A lot has changed since amendments were made to the Basic Conditions of Employment Act as at 1 January 2019, specifically to cater for compliance orders to now be entertained by the CCMA as opposed to the Labour Court. Employers are still unsure as to what to do when served with a compliance order, and this article seeks to offer some guidance to employers.
To start with the basics, what is a compliance order? A compliance order is an order which the Department of Employment and Labour (hereinafter referred to as the ‘Department’) seeks to enforce due to an allegation that an employer is not compliant with statutory provisions, such as an employer who fails to pay an employee, at the very least, minimum wage.
Now that the employer has received the compliance order from the Department, the employer has a choice to make as to how they wish to deal with the issue. The employer has two main steps available to them. Firstly, the employer can choose to comply with the order. The employer can do this by indicating to the Department their intention to do so and can enter into a written undertaking to comply with the terms of the order. Employers often use this as an opportunity to make arrangements for deferred monthly payments as opposed to a once-off payment.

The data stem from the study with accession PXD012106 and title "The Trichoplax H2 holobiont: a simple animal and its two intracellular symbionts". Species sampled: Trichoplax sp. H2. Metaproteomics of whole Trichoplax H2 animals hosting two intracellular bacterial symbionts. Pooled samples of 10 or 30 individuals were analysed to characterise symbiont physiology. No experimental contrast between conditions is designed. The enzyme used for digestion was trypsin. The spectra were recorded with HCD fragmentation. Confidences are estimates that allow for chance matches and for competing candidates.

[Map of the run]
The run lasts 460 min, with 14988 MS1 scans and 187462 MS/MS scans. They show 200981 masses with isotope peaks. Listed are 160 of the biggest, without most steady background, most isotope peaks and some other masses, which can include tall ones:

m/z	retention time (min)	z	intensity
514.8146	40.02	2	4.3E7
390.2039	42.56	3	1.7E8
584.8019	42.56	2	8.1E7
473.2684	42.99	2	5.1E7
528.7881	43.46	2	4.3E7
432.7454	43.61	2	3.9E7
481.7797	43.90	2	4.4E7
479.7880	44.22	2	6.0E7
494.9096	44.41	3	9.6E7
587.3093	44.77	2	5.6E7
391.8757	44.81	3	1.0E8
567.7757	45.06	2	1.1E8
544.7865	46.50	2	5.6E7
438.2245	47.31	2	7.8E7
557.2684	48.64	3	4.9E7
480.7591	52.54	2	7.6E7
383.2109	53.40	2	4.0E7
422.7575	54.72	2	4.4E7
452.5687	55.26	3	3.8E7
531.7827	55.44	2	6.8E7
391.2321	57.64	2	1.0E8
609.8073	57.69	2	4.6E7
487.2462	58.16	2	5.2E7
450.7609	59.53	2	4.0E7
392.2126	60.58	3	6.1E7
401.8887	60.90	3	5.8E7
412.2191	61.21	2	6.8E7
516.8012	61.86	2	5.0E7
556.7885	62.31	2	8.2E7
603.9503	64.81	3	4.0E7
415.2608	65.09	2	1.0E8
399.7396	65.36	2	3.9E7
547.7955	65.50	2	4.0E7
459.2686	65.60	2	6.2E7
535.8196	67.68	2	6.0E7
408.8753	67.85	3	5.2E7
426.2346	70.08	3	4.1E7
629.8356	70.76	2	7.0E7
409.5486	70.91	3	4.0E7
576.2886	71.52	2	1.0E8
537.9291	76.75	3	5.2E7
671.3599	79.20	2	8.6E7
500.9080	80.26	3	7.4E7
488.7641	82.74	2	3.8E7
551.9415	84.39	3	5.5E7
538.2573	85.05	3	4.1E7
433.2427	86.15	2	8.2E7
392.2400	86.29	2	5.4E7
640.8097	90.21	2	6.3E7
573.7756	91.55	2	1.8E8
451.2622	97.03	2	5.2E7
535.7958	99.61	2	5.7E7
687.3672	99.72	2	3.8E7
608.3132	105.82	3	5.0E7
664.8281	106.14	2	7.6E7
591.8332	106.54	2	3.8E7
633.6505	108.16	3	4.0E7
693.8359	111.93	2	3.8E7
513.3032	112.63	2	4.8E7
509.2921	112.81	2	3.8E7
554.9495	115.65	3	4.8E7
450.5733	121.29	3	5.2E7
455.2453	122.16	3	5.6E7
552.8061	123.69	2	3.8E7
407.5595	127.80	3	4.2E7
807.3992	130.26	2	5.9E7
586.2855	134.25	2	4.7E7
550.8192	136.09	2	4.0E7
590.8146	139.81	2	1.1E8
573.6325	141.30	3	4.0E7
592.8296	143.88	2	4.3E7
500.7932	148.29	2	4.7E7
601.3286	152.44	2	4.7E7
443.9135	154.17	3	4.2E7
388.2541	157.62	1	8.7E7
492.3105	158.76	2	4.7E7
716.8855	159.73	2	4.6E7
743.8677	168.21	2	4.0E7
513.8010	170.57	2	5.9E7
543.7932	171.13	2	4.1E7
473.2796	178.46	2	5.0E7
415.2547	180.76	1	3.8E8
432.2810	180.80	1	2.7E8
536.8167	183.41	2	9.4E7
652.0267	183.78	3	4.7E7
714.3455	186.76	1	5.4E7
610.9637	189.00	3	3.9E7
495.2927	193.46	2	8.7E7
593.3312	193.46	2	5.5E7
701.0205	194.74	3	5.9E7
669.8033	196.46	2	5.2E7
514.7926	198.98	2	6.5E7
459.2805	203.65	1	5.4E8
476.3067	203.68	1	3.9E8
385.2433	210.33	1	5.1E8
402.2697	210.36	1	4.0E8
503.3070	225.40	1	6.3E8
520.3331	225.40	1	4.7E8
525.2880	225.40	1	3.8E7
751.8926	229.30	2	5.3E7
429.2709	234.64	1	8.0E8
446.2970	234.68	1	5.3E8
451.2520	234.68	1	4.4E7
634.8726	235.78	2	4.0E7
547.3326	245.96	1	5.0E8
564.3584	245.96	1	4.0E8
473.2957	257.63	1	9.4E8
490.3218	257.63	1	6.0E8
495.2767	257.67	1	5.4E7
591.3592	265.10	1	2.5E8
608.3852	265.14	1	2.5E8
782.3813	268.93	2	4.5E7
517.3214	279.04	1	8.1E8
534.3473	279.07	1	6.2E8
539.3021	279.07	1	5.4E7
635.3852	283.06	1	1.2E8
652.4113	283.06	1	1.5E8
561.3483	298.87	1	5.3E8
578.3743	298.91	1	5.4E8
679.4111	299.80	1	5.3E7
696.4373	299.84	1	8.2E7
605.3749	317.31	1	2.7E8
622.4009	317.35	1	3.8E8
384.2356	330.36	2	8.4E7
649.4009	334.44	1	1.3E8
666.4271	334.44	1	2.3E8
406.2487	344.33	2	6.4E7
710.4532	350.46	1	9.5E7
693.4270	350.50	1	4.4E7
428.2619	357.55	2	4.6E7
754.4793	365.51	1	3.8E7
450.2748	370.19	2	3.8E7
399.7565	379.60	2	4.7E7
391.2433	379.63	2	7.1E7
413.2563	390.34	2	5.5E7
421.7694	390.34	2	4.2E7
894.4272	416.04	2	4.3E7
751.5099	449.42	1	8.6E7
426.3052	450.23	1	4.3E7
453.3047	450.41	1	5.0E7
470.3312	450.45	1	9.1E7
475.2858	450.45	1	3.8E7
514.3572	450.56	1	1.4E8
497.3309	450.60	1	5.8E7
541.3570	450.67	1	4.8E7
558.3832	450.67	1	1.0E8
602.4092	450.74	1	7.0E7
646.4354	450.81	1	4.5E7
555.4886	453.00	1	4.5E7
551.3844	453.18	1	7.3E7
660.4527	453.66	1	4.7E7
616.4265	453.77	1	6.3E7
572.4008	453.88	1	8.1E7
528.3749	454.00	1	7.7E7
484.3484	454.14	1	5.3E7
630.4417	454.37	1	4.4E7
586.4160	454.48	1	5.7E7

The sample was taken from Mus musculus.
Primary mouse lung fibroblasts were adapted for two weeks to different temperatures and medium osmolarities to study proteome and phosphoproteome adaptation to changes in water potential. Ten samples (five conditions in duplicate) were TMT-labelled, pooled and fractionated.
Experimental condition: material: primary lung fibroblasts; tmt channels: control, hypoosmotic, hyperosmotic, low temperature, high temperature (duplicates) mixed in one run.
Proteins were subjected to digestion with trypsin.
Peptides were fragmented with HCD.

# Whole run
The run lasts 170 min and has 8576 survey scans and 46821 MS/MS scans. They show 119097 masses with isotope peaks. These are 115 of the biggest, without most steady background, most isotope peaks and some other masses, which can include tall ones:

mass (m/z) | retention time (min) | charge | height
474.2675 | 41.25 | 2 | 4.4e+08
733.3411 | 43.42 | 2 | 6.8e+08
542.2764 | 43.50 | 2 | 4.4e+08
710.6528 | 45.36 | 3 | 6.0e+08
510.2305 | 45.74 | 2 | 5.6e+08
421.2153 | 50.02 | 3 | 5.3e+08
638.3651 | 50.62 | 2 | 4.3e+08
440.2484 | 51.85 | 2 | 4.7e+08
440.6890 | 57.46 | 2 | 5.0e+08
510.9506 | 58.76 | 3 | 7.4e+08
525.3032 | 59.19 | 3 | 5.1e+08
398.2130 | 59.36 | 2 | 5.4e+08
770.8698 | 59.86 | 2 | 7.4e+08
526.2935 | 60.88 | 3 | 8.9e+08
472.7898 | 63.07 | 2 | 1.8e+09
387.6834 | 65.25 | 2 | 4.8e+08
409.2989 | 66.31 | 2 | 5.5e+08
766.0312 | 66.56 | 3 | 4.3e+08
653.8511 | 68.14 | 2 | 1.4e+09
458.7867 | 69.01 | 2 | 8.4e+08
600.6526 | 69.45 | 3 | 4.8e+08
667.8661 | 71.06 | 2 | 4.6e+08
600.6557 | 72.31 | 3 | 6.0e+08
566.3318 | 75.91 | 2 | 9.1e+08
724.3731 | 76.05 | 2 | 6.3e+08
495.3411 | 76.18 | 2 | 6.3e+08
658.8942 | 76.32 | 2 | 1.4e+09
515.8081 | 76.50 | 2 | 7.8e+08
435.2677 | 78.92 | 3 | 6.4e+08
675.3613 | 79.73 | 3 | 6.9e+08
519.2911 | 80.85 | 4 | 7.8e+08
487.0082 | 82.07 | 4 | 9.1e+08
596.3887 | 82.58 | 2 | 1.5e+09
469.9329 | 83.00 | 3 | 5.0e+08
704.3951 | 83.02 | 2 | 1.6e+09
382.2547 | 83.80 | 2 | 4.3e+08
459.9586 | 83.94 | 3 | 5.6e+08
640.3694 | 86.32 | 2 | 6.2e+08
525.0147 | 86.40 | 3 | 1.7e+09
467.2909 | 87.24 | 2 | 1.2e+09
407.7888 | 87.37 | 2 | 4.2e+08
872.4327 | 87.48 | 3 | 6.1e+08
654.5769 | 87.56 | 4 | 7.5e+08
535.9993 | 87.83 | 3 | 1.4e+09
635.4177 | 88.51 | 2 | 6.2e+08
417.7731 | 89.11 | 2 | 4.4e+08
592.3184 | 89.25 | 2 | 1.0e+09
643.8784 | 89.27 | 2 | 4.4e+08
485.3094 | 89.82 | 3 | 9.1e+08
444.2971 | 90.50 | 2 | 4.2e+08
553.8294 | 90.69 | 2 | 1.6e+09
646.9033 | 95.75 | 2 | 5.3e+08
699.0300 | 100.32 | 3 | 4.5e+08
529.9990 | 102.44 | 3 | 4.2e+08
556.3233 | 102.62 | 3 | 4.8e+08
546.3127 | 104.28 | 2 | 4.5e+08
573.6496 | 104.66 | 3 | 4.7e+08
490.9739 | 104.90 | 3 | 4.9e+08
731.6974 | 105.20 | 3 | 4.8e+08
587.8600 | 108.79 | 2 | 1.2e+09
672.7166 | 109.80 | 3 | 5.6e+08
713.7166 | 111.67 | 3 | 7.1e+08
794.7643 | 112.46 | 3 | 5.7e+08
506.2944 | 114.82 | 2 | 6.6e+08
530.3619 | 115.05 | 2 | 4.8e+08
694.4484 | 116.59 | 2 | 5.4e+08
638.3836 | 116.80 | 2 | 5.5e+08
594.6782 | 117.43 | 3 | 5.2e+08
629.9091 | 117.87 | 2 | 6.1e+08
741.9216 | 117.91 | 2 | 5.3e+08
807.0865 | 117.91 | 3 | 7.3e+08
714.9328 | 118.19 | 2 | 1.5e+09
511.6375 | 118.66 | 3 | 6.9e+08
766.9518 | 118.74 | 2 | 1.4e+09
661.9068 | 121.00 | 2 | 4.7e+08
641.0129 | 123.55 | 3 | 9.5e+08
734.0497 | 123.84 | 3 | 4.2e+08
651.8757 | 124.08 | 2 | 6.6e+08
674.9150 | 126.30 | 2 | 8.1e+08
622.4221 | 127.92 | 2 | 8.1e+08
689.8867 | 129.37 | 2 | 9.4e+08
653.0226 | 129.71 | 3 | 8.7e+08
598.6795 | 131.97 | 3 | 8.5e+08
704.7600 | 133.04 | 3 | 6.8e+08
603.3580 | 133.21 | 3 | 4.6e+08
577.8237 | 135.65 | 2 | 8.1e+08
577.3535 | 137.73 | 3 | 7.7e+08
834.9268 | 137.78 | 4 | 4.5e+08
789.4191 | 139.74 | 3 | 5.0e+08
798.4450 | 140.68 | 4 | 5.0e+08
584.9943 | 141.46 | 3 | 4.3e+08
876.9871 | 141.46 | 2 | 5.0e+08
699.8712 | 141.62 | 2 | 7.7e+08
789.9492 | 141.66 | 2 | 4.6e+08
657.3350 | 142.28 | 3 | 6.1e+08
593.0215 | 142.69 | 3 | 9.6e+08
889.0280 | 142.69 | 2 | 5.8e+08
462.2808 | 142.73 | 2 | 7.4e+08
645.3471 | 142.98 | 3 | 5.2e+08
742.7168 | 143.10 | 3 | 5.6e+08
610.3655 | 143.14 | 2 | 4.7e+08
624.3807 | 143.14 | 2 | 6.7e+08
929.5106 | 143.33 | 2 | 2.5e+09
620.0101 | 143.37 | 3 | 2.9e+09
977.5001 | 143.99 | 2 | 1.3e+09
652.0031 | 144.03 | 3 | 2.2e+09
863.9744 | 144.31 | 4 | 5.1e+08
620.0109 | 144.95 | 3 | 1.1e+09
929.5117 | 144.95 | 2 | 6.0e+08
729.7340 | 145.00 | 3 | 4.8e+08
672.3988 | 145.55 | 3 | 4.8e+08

The second option which an employer has is that they can oppose the compliance order which was served on them. Should the employer wish to oppose the compliance order, then time is of the essence to the employer. Upon being served with a compliance order, and subject to the provisions of the Basic Conditions of Employment Act, an employer has five (5) days in which to serve and file an affidavit stating why the employer objects to the compliance order and sets forth the defence of the employer, such as the granting of an exemption order in the case of non-payment of, at least, minimum wage to employees.
The employer would refer a dispute to the CCMA for the commission to establish whether there is a valid reason for opposing the compliance order. We would strongly recommend that employers do not spuriously lead defences which do not exist or make circumstances up as the commission has the authority to order that an employer pay a fine on top of any other monies which would become due and payable as per the compliance order.
Should an employer not act on the compliance order for a period of fourteen (14) days then the Director-General of the Department may apply to the CCMA to make the compliance order an arbitration award, where the award will then become enforceable against the employer.
As is clear from the above, time is of the essence when dealing with compliance orders. Once an employer has been served with a compliance order, we would strongly recommend that the employer immediately gets in contact with Consolidated Employer’s Organisation, where we can offer professional and sound legal advice.
Article by: Avishkar Singh
Dispute Resolution Official – Durban